I haven’t made a batch of biscuits for ages, so this was a real treat, even if I did finish at around 3am because time management isn’t my strongest forte. The original recipe called for an American gin, Jack Rabbit by Beehive Distilling. I don’t own any Jack Rabbit (not even sure if it’s available in Australia) but now I’ve looked it up, I would love to. Its more notable botanicals are sage and rose petals, and while I was baking and subbing I was thinking sweet thoughts of honey, thanks to the name of the distillery. I had to pick my own subs, so I went with a mix. Because I’m crazy like that. I used Tasmania’s The Retiring, Germany’s Monkey 47 and threw Bombay Sapphire through the icing.

I think the flavour of the gin gets mostly lost in the biscuit itself but has a bit more chance to make an impact in the icing, so I kind of wish I’d done my gins the other way around. Still! Biscuits are delicious! Or cookies! Whatever you want to call them! And I’m going to make lots of friends with my leftovers tomorrow.

Ginuary 29th: Monkey Gland.

I have so many things to say about today’s choice that I don’t quite know where to begin, so let’s wait until I’m drunk to write it all out. Here’s the drink!

Monkey Gland

  • 50ml gin (I used Bombay Sapphire)
  • 30ml fresh orange juice
  • 2 drops absinthe
  • 5ml grenadine

Shake well over ice, double strain into a chilled cocktail glass or coupe.

Nice placemat, tell me more!

That was easy. Now let’s talk about how I got here.

Back late last year I was recapping the first four Ginuarys on instagram, in both an effort to flesh out the new account and a way to hype myself up for the new month and try to maybe sorta kinda be a little bit planned, as opposed to previous years. Both ideas worked, much to my delight. But in recapping and reliving the past months, I discovered a few glaring holes in my history of Ginuary. I’ve done a few drinks inspired by or expanded on classic drinks, without blogging those classic drinks themselves. The Southside was one, and I hit that up earlier this month.

Monkey Gland was another. Way back during the first Ginuary, I had a Monkey Taxonomy at the now-defunct Salon bar in Brisbane. It was an “improved” version, a riff of the classic, with blood orange juice, a grenadine glaze, a big fat frozen plum, a very large and impressive block of ice. The drink came served inside a latex glove, and you snipped a finger off to pour it into its glass. If you know the origin of the Monkey Gland cocktail, this all makes more sense: the drink is named after a surgical technique of grafting monkey testicle tissue into humans. Yes, you read correctly. The procedure was vogue in the 1920s, and the drink came from that same decade.

But to this day I’d never given its predecessor a day of Ginuary. It almost fell by the wayside this year, too… until the fabulous Gin Monkey sent me a copy of her beautiful new book, the Periodic Table of Cocktails. I’ve been slowly amassing a collection of cocktail books, and those written by fellow bloggers are personal favourites before I’ve even read them, to be honest. Monkey’s combines cocktails and science in a wonderful way of reflecting two facets of her life. Straight from the Monkey’s mouth: The idea behind the book is to take the concept and principles behind the periodic table (that orders all of the known elements that make up the world by atomic number and therefore chemical properties and behaviour), and apply them to the topic of cocktails. The book is therefore structured around the table that sits at the front of the book (and at the back in a fold out colour poster), and the cocktail recipes within are ordered as such.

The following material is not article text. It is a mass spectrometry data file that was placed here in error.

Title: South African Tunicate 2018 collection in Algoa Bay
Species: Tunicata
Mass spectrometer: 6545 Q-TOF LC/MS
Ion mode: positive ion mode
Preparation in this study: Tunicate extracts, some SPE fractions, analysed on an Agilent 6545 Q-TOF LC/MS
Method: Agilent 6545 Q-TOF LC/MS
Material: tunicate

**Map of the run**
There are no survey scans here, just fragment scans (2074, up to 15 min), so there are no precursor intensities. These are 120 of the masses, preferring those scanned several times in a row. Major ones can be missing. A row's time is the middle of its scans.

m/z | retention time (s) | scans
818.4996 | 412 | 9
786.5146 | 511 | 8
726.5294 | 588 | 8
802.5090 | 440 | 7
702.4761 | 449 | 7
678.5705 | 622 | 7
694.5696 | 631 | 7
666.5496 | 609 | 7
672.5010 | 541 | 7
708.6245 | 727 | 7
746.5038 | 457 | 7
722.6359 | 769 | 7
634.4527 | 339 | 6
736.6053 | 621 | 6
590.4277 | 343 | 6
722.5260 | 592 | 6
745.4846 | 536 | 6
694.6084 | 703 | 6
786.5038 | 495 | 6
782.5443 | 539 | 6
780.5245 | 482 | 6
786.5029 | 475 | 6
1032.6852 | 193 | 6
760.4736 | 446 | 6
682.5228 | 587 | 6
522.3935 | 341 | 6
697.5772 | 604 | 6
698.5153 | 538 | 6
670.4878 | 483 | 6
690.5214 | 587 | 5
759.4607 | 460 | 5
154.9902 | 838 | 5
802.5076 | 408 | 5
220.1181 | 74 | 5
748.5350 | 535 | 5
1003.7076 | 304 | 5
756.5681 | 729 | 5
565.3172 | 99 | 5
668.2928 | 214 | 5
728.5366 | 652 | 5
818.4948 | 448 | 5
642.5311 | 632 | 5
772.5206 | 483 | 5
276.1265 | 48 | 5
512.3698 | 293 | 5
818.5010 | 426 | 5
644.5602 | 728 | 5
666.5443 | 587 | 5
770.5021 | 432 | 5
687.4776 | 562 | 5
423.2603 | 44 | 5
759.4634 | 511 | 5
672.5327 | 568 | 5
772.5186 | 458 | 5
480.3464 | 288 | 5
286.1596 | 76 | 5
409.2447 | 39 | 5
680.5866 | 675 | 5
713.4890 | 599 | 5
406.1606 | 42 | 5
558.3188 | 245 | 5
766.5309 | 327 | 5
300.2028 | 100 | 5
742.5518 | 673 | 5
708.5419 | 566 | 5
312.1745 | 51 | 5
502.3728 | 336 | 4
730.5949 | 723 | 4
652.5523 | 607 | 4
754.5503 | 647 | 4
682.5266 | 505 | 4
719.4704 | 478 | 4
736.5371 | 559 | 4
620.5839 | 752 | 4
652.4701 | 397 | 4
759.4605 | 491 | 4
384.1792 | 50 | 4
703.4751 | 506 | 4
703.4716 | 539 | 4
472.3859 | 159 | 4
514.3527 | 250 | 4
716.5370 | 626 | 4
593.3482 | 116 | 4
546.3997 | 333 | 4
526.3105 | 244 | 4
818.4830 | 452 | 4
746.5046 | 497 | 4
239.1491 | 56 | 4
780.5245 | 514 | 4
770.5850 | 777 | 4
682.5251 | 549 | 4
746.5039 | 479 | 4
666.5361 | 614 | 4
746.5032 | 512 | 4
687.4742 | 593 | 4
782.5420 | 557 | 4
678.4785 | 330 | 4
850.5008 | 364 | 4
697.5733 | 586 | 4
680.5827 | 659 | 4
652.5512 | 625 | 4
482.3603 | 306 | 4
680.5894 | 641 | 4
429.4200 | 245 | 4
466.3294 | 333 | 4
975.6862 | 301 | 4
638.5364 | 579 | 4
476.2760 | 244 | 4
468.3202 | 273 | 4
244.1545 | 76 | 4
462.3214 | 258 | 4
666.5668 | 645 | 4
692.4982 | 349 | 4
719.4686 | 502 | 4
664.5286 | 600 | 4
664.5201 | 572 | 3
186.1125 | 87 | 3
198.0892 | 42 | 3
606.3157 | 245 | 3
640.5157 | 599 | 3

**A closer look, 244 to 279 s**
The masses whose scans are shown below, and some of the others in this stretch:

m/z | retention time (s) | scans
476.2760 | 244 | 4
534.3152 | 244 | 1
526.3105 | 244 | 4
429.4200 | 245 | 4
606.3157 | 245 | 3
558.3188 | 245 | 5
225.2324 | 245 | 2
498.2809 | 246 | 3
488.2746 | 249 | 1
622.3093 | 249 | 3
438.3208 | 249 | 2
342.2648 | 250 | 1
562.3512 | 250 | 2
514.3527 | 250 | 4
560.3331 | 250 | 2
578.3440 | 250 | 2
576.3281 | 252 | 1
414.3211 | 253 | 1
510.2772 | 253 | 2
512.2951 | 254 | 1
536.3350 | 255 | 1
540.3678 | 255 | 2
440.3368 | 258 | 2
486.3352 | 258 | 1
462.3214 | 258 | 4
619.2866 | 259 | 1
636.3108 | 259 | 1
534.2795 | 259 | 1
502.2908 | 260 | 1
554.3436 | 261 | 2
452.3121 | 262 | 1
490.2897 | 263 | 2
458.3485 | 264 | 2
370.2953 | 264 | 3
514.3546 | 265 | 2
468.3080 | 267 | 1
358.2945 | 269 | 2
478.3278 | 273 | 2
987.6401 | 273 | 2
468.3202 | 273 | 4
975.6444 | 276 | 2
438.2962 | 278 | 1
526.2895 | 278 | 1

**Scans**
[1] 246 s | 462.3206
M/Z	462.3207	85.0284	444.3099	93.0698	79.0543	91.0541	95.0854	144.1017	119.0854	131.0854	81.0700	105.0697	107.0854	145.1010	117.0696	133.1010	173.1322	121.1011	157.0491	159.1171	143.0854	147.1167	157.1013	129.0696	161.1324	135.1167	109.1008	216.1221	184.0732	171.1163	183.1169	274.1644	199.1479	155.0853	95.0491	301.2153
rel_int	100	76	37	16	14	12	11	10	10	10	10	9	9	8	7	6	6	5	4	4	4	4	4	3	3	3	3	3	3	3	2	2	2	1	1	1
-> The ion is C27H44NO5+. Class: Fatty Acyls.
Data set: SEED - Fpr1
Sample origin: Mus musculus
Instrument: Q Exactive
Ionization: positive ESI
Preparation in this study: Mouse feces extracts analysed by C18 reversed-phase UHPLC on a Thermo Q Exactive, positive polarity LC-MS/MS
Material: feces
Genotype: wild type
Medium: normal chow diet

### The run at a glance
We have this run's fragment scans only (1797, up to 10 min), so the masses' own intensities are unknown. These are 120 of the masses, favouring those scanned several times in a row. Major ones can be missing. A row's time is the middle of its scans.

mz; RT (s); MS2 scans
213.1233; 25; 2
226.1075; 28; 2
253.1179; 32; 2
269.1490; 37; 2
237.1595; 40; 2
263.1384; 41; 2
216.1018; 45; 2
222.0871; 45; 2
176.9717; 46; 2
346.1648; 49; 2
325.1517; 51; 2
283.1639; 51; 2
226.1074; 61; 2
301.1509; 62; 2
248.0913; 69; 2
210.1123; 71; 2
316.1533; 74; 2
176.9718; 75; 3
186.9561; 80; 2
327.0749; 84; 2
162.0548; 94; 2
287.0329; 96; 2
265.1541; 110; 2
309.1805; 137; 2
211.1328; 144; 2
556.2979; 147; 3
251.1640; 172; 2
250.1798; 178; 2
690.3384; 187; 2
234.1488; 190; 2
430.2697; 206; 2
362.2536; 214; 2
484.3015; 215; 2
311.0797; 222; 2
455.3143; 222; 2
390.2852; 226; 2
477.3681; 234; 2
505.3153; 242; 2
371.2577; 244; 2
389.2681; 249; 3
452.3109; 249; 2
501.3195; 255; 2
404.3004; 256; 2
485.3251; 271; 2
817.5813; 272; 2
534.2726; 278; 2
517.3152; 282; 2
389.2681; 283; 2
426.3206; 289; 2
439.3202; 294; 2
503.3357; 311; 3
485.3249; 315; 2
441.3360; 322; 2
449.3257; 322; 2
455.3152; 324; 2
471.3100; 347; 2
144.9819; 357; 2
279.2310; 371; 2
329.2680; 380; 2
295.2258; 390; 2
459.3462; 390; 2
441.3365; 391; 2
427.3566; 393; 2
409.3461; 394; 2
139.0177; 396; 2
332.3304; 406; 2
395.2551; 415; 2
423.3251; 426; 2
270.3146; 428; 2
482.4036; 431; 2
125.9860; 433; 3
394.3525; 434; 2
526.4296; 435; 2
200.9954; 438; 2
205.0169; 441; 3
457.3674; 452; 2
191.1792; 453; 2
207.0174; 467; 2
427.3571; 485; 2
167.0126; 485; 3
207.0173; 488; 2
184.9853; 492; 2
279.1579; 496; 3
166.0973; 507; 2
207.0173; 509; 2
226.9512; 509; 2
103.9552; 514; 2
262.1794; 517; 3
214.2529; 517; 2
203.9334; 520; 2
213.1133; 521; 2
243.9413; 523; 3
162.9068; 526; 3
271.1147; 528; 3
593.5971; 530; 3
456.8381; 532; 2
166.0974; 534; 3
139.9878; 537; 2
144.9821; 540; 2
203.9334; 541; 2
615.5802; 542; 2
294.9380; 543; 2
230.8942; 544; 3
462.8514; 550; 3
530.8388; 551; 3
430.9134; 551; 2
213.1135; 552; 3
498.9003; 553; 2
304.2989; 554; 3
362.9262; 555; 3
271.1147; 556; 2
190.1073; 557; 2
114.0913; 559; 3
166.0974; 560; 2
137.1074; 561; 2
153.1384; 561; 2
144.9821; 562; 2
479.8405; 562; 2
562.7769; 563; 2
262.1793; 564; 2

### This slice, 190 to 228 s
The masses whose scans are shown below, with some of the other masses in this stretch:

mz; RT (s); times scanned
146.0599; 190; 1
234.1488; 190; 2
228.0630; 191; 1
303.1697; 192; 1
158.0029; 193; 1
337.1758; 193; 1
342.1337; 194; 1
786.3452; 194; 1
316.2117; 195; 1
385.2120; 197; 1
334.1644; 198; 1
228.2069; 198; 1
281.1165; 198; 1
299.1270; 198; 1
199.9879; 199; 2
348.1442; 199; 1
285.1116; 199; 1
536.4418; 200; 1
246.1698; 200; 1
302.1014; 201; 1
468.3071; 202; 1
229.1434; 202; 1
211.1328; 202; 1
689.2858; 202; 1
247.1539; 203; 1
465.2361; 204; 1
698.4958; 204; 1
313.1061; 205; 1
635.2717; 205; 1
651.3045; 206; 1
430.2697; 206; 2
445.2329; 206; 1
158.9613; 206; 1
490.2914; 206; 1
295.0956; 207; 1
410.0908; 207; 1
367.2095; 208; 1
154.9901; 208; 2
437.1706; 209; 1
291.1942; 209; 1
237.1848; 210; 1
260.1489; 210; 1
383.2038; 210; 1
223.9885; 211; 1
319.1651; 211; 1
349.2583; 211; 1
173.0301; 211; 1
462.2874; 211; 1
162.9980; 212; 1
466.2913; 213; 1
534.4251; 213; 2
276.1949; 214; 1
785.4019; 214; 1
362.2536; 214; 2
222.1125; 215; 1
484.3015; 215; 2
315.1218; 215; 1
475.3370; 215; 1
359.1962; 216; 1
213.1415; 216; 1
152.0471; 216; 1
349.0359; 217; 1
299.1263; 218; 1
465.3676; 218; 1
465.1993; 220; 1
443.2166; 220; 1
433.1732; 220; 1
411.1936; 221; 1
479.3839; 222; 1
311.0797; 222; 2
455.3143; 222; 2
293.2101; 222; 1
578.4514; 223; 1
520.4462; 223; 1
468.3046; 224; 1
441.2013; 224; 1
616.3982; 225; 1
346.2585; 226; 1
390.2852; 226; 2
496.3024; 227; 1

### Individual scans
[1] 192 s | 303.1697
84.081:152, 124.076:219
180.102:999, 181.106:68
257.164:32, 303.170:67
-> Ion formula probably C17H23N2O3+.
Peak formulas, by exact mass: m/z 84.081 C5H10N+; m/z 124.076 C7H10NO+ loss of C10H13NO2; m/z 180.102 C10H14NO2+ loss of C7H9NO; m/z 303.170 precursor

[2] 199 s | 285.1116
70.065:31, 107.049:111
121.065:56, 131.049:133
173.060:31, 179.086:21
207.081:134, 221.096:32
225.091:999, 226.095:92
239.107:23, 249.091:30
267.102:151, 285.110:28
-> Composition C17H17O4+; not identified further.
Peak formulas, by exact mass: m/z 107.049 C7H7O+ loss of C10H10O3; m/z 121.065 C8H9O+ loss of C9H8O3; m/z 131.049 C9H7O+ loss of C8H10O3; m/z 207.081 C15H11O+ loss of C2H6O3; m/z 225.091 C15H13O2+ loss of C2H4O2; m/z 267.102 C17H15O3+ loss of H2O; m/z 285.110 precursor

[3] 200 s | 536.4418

Speaking as someone fairly geeky, I’m tickled by the way each of the drinks was meticulously chosen for this book and sits so well in its element. Naturally I thumbed through in search of gin drinks, but with over a hundred recipes, this book covers all bases—no matter what your preferred spirit (and individual spirit preferences are very easy to navigate to using the index at the back). Each included drink has a short spiel, and most are classics. It’s a beautiful introduction to cocktails for a new home bartender, and a classy addition for the rest of us.

For Ginuary, though, it was straight to the index for gin. I worked my way down the list, ticking off each one I’d done. I started to worry. But wait. Of course. Monkey Gland from the Gin Monkey. It was almost too perfect.

Ginuary 28th: the Twenty-Eighth.

I had another plan for tonight, but then it was a beautiful, rainy evening and I wanted somebody else to do the work for me. So I texted my pal Barnes and went down to say hi to him at South Seas Cocktail Lounge. The name ‘Barnes’ may ring a bell—he made me a beautiful Beetroot Collins at Ash & Bester’s last Ginuary. Between then and now he’s opened this new tiki bar. Funnily enough, it’s still a tiny, dark space, like A&B… I should talk to him about that; maybe he works best in the dark!

South Seas is coming up on its first birthday in Hobart and it’s such a joy to have it. It’s honestly tiny, only fitting a maximum of 25-30 people (and even that’s cosy). It’s also very well hidden, close to Salamanca but far enough away that you have to want to go to South Seas, and South Seas alone. It’s a tiki bar, yes, but the cocktail menu ranges from zombies to classics to bowls to new creations. There’s something for everyone!

I had originally planned on having a Suffering Bastard, but when Barnes said he was whipping up something just for me, I wasn’t going to dispute that luxury!


I got to name it, and historically I have a very numeric approach to drinks of Ginuary. My bespoke bottle of gin made at McHenry last year was named Ginuary 10. This bespoke cocktail made of Tanqueray, Aperol, Dolin bitters, lemon and grapefruit, topped with crushed ice and soda? This is the Twenty-Eighth. Fresh, summery and desperate to be drunk on a beach somewhere, this drink is my jam. Thanks, Barnes.